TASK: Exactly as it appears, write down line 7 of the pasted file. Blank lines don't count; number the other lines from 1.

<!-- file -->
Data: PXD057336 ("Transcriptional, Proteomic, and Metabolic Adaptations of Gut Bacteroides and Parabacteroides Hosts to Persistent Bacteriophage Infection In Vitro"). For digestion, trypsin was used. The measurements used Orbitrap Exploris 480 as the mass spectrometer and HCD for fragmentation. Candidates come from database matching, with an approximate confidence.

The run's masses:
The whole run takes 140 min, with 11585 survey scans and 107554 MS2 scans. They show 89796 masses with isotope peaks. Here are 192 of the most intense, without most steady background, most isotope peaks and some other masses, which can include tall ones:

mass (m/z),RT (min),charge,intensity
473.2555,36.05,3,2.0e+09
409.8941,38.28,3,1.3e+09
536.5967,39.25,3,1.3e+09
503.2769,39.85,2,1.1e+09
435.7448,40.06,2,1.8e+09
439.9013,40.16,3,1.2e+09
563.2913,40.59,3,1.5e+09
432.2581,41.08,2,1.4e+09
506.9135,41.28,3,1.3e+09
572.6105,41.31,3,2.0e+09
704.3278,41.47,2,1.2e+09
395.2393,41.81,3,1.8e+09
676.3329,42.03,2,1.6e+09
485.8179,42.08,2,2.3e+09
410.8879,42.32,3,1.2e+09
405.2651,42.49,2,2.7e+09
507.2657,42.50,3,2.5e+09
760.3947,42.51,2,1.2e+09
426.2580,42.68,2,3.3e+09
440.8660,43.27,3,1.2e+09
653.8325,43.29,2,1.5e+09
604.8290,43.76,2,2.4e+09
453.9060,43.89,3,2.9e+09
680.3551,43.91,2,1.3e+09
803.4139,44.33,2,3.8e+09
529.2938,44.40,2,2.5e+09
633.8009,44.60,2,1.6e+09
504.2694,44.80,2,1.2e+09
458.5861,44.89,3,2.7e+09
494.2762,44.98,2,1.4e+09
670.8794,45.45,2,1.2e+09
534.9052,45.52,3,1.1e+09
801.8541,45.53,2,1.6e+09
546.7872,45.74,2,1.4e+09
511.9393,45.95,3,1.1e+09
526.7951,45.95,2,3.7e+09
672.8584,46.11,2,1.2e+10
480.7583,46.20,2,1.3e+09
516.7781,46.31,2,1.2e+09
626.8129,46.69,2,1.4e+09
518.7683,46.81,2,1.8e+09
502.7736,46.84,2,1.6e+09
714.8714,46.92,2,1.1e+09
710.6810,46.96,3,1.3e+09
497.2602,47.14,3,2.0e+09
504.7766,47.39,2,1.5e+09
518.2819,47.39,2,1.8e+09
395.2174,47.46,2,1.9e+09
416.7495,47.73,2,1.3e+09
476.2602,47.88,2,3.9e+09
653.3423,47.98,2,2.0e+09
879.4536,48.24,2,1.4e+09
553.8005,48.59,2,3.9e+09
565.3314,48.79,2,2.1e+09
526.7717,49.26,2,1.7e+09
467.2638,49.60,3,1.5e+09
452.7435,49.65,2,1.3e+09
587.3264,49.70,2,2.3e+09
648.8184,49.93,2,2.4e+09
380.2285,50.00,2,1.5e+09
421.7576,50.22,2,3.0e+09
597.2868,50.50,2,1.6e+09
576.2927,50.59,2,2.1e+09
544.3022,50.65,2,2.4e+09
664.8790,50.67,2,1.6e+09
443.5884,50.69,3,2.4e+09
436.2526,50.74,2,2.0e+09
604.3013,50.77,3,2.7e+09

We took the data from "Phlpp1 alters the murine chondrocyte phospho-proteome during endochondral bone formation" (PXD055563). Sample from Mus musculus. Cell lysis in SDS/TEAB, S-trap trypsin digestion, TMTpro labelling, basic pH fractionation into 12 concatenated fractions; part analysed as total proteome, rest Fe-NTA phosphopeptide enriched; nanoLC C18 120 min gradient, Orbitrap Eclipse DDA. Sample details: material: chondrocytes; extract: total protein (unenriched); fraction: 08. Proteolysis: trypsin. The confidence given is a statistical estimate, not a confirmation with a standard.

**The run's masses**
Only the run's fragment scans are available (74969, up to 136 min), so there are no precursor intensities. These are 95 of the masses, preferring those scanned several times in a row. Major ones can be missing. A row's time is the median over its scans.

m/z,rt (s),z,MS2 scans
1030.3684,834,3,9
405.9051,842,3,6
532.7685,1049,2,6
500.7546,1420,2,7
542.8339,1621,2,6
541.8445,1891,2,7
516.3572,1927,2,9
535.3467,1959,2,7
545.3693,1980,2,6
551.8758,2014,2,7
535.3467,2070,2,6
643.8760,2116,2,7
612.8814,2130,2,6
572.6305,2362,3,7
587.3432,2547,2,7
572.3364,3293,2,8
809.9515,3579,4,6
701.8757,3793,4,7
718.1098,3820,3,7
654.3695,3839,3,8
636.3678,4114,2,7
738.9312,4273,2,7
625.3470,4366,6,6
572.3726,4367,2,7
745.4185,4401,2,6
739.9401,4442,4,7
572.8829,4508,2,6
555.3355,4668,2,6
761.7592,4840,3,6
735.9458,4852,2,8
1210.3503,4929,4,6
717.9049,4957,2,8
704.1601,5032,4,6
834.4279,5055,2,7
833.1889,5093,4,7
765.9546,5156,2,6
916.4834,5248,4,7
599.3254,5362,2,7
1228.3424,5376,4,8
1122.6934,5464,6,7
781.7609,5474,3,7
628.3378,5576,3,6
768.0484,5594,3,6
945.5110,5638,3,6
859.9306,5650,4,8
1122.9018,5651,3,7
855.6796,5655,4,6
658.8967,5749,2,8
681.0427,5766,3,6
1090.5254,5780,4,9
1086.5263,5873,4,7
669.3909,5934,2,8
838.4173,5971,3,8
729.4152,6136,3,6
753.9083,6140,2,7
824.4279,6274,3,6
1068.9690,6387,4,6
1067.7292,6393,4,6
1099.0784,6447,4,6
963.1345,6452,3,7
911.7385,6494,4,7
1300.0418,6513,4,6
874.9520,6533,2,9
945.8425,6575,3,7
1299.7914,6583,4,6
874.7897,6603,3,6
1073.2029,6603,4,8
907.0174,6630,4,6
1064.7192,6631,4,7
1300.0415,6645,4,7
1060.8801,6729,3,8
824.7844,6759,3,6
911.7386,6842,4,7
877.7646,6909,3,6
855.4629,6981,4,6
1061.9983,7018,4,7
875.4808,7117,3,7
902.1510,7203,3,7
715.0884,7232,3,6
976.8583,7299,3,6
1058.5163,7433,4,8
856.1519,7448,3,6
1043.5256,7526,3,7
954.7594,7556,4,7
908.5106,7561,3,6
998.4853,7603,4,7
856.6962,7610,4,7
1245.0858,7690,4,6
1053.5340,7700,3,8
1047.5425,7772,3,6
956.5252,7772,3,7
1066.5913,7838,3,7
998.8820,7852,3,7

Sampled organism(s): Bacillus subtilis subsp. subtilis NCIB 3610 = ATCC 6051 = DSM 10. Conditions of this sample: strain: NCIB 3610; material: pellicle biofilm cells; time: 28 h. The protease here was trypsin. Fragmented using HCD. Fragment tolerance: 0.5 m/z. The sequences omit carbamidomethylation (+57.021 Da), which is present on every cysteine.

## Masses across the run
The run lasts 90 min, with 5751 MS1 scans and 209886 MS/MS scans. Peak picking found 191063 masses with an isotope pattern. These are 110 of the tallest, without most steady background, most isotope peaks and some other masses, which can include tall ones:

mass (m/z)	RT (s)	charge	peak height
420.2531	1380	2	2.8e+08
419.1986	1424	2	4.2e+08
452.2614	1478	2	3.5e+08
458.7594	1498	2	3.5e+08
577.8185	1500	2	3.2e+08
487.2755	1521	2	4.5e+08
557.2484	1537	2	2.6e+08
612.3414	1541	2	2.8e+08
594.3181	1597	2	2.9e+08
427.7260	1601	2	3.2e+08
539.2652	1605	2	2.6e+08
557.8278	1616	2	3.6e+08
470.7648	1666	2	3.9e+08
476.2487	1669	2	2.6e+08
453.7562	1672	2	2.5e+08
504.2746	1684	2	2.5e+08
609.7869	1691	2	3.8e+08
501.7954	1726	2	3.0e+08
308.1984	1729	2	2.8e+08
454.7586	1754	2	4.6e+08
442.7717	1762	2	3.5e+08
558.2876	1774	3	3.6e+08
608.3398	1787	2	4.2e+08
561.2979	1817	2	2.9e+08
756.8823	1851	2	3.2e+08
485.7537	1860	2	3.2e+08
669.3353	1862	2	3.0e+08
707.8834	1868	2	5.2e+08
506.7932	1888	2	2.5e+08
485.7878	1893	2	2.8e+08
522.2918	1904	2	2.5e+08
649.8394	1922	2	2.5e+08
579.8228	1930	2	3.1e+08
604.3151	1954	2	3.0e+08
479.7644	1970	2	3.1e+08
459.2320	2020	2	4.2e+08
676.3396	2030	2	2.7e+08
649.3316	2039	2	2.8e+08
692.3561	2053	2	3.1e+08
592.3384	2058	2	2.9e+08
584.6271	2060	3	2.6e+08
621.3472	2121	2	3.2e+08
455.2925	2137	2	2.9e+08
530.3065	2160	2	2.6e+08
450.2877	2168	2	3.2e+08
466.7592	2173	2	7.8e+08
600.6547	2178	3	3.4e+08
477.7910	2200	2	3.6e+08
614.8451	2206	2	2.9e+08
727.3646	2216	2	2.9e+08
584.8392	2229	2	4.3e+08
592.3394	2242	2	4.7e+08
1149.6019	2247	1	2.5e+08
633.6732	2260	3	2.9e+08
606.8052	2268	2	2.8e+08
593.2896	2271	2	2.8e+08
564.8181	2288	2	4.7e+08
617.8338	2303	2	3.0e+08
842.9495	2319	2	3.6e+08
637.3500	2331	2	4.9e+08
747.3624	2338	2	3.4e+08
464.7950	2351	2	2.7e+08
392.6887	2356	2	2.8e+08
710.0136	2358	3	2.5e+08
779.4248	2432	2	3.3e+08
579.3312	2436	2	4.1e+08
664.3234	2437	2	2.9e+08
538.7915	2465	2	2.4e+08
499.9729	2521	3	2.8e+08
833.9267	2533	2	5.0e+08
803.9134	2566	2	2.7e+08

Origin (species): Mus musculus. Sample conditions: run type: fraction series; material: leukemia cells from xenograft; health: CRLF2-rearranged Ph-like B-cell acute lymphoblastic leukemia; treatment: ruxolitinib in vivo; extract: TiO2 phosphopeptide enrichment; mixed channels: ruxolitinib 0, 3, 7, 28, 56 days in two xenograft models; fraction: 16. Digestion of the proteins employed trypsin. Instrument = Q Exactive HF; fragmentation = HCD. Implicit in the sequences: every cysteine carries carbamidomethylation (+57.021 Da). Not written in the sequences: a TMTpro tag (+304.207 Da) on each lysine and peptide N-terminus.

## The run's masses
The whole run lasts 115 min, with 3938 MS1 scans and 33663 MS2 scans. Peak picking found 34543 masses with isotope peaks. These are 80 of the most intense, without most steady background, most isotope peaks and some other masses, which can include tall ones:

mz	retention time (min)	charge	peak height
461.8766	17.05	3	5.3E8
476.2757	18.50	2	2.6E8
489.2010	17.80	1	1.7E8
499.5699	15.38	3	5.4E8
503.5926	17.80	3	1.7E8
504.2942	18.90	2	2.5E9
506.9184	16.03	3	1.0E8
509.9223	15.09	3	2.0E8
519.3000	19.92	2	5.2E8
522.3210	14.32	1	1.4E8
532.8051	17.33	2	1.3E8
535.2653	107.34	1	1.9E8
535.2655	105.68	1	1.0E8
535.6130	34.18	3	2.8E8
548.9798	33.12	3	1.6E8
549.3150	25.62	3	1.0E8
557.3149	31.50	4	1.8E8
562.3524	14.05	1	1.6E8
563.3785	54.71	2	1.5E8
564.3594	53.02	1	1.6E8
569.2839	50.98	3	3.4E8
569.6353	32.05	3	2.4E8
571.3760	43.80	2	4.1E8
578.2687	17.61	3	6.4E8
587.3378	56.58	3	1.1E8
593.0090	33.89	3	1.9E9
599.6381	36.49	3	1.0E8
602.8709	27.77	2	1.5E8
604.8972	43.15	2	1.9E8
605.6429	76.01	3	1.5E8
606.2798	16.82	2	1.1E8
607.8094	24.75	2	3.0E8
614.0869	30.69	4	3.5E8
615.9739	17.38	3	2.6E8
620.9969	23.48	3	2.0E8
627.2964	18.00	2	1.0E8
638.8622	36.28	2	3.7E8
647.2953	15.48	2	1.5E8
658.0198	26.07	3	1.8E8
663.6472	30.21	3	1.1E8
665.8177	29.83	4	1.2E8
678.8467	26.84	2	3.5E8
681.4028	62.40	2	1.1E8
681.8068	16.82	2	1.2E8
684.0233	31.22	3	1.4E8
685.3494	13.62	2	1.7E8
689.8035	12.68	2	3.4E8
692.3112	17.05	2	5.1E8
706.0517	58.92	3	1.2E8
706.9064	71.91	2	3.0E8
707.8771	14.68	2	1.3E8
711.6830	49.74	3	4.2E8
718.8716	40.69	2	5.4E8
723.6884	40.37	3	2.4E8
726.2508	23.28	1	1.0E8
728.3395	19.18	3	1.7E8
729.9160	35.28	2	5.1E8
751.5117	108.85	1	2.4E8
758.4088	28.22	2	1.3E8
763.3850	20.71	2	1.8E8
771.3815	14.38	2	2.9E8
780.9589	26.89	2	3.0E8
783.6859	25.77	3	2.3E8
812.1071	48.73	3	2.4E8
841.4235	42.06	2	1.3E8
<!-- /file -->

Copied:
536.5967,39.25,3,1.3e+09